Do your figures carefully - you could still come out in profit (especially if the property increases in value).
    • Comms69
    • By Comms69 11th Jan 18, 12:10 PM
    • 1,776 Posts
    • 1,610 Thanks
    Comms69
    • #7
    • 11th Jan 18, 12:10 PM
    • #7
    • 11th Jan 18, 12:10 PM
    Im looking at moving in with my other half (she is moving to a new property)


    I own mine yet still have a mortgage and am looking to rent out to save money


    Im still unclear of the costs and looks like I will actually lose money when tax is bought into the equasion


    So question for landlords:


    1. Do I need an accountant for the tax payable or can I do this myself via a SATR?


    2 Is there a calculator or similar online so I can predict my costs?
    Originally posted by steveo999


    You might be able to do it yourself (my sister managed to do a self assessment, so anyone can really!)


    I don't know what you mean by costs.


    Have you got consent to let? If not, the whole things stops


    Have you considered what you do if the tenant stops paying rent?
    Will you have a letting agent?
    Have you looked at your obligations (failing these can lead to financial penalties - or even criminal in extreme circumstances)
    You say you will actually lose money? That seems unlikely. Remember you are paying off equity and building value too.
    • 00ec25
    • By 00ec25 11th Jan 18, 7:04 PM
    • 5,774 Posts
    • 5,217 Thanks
    00ec25
    • #8
    • 11th Jan 18, 7:04 PM
    • #8
    • 11th Jan 18, 7:04 PM
    1. Do I need an accountant for the tax payable or can I do this myself via a SATR?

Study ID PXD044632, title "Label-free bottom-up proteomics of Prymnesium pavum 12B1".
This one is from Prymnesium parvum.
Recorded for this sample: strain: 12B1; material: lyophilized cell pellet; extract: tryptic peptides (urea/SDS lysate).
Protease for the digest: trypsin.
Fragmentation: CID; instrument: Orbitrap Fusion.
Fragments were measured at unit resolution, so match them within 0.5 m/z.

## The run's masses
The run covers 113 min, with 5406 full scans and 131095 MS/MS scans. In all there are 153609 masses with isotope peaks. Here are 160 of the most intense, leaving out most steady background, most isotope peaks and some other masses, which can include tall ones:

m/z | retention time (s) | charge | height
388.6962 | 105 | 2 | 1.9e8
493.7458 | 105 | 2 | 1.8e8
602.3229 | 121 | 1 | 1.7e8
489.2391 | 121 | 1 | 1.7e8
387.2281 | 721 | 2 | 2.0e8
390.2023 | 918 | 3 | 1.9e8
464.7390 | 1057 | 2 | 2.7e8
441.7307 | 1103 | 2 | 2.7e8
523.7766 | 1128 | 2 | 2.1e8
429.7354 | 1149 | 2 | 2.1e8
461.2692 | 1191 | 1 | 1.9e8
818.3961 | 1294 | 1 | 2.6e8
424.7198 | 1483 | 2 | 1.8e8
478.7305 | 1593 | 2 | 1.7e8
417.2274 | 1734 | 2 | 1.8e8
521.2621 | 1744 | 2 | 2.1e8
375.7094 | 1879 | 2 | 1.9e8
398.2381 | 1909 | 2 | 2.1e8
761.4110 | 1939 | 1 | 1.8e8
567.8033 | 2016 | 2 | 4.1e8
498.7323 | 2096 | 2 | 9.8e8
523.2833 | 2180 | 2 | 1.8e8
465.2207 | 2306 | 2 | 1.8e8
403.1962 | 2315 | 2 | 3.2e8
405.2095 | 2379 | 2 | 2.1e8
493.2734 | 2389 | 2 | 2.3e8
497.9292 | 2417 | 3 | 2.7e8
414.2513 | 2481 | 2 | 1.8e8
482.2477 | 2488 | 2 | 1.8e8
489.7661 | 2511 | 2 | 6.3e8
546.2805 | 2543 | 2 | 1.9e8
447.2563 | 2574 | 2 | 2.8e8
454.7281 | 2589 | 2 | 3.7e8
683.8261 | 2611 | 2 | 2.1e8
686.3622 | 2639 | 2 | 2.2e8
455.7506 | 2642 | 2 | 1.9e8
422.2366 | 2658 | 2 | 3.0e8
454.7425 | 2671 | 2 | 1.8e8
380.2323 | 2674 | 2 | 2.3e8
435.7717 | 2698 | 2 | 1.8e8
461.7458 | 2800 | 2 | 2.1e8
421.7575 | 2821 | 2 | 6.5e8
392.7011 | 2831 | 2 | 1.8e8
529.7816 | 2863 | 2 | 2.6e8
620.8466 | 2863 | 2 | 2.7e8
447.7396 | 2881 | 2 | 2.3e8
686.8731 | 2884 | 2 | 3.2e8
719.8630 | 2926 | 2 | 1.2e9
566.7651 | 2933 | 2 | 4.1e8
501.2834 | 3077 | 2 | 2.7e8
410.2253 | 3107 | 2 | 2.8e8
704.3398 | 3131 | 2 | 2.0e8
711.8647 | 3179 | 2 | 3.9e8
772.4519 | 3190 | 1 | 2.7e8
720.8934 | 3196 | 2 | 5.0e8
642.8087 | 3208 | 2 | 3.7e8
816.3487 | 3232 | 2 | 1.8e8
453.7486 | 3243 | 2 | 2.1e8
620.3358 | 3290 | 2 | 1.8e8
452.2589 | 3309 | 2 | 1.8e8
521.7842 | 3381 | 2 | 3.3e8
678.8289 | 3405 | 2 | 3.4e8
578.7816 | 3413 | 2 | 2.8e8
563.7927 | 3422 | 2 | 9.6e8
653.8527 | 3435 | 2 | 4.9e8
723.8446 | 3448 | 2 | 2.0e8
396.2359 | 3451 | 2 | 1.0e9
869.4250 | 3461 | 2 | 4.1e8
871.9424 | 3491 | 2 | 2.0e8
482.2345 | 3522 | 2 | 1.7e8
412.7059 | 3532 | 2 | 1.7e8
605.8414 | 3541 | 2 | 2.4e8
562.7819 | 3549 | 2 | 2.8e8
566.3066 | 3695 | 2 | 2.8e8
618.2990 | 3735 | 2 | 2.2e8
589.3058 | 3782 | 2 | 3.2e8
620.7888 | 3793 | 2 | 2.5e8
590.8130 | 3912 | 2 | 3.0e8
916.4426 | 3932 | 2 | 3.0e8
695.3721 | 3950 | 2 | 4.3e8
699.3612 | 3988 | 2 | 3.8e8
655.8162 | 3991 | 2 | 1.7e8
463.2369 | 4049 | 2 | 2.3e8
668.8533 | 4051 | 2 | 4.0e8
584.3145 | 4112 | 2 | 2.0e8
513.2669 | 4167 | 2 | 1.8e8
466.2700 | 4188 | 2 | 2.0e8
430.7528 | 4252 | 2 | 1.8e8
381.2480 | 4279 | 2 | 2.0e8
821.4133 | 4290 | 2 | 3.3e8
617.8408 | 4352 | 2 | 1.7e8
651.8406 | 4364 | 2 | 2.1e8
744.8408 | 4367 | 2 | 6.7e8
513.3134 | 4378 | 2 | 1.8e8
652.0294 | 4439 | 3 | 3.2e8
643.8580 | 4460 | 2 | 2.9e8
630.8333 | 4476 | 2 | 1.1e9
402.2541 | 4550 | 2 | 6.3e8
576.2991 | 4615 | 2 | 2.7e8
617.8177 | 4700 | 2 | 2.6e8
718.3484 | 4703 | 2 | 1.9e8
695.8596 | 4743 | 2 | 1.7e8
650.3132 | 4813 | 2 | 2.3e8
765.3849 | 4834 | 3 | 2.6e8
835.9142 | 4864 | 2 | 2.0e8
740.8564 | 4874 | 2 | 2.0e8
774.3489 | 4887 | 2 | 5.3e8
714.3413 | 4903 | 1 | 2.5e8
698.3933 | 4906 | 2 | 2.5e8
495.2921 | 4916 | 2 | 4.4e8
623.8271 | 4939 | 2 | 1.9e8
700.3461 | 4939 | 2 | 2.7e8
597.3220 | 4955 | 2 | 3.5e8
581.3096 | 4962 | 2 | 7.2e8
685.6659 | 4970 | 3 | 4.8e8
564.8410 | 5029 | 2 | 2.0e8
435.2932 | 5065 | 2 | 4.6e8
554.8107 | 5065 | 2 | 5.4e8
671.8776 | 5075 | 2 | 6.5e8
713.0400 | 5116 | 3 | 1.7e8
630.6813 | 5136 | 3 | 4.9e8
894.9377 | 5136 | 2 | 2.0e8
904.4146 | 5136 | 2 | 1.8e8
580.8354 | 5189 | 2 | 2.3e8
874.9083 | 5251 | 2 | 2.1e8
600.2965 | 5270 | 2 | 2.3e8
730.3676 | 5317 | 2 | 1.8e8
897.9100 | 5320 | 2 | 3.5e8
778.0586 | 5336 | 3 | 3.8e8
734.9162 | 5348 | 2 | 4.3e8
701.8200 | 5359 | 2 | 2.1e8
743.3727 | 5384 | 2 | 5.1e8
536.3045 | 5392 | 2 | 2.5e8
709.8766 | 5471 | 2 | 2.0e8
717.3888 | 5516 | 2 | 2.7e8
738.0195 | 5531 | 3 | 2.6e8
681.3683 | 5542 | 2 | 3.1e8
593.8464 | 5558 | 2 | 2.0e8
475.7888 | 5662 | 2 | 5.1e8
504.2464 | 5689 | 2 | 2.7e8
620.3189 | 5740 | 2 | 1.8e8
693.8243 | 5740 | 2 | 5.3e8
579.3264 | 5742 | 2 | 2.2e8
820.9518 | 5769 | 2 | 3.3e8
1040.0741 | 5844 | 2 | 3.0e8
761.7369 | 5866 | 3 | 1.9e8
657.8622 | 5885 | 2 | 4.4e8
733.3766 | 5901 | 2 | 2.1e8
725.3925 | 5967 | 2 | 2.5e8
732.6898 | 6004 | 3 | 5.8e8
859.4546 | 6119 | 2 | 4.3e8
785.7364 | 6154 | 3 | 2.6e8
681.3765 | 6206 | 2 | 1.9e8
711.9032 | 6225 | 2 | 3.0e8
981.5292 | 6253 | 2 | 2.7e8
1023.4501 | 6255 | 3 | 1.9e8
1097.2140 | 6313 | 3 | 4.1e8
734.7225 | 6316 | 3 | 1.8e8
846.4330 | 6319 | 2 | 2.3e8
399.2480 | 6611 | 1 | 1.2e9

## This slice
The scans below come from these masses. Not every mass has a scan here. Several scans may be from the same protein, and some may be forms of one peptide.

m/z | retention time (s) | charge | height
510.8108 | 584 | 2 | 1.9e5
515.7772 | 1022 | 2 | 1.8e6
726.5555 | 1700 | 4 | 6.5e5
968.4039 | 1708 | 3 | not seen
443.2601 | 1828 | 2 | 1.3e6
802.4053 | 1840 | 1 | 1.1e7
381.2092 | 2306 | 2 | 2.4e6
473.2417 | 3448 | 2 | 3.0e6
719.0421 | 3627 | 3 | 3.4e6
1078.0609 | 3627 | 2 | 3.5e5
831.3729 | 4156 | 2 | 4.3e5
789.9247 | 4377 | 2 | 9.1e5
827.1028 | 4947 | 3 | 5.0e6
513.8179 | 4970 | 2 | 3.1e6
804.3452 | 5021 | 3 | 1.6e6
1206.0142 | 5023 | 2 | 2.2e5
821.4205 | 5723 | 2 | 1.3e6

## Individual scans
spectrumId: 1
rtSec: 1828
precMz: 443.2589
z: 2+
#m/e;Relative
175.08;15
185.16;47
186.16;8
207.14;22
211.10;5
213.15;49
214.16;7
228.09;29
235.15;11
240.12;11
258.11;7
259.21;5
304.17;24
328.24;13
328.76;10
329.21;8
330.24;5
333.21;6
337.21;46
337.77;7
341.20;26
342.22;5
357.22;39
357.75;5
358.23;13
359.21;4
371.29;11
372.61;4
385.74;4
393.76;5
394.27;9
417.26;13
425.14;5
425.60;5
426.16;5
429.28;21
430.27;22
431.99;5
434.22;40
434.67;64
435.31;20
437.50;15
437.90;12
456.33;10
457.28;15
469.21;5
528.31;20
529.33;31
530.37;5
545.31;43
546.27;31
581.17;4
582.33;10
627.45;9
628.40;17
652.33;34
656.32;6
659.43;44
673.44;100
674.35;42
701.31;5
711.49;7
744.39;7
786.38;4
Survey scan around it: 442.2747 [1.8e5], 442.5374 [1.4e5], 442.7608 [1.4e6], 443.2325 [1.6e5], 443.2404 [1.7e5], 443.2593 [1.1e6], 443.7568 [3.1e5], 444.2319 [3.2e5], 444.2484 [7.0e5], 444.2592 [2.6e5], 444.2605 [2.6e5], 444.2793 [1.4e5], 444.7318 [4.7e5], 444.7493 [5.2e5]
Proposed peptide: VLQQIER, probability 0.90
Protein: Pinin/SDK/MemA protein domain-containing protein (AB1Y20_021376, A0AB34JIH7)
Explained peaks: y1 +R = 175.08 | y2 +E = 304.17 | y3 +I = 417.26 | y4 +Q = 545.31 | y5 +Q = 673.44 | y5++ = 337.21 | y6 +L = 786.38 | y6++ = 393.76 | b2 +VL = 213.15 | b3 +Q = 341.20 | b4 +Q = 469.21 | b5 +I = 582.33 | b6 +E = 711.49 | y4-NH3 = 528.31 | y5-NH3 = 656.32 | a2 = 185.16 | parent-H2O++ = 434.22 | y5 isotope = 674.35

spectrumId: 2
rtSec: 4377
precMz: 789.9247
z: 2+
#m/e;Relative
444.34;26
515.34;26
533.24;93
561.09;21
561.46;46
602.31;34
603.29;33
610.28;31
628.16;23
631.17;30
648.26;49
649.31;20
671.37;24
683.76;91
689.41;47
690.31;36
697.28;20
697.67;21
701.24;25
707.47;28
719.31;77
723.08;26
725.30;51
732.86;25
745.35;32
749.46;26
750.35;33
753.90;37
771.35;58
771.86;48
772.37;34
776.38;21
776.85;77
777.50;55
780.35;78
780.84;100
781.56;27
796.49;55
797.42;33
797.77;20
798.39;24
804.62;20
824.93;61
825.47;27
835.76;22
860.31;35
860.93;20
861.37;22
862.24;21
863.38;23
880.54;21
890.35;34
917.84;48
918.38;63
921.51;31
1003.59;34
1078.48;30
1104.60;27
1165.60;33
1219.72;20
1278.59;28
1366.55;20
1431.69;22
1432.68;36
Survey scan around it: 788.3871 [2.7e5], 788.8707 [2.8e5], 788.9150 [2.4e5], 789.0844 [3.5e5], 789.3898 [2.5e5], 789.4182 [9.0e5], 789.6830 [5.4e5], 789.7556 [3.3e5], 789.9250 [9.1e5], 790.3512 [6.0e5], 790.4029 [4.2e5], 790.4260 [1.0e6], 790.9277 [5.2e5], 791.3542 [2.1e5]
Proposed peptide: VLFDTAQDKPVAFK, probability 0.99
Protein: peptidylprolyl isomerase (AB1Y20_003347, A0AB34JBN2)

2 Is there a calculator or similar online so I can predict my costs?
    Originally posted by steveo999
    the tax return is your calculator, do it online and it will tell you your tax liability every time you save it. Just don't submit it until you are ready to do so (even then you can still amend it later if needs be)

    whether you need an accountant or not depends on how much work you are prepared to do in educating yourself.

    HMRC course: http://www.hmrc.gov.uk/courses/syob3/new_letting/HTML/new_letting_menu.html
    simpleton's guide: https://www.gov.uk/renting-out-a-property/paying-tax
    proper guide: https://www.gov.uk/hmrc-internal-manuals/property-income-manual

    You can only claim costs AFTER the property is rented for the first time (unless it's unfit for habitation), so getting it ready to be rented out - e.g. legal requirements such as gas & electric safety checks, smoke alarms, plus other things like decorating, can't be claimed for when you're setting up the property to be rented. yes you can - subject to some rules Once it's been rented, then annual gas checks (legally required), repairs, like for like replacements (e.g. replacing a broken cooker), buildings & contents insurance, letting agency costs, etc. can be claimed against rental income. correct, the renewals rules now apply

    Remember that you'll have to take over utility costs, and council tax, during times when you don't have a tenant (but I don't think you can claim for those - someone-else may know differently??) yes you can, provided the void period is a genuine void, not personal use

    You should be able to do this via a SATR - there's a separate form (SA105) which is just for income from property, to attach to the main form (SA100).

    Do your figures carefully - you could still come out in profit (especially if the property increases in value).
    Originally posted by Corona
    read: https://www.gov.uk/hmrc-internal-manuals/property-income-manual/pim2505
    Last edited by 00ec25; 11-01-2018 at 10:40 PM.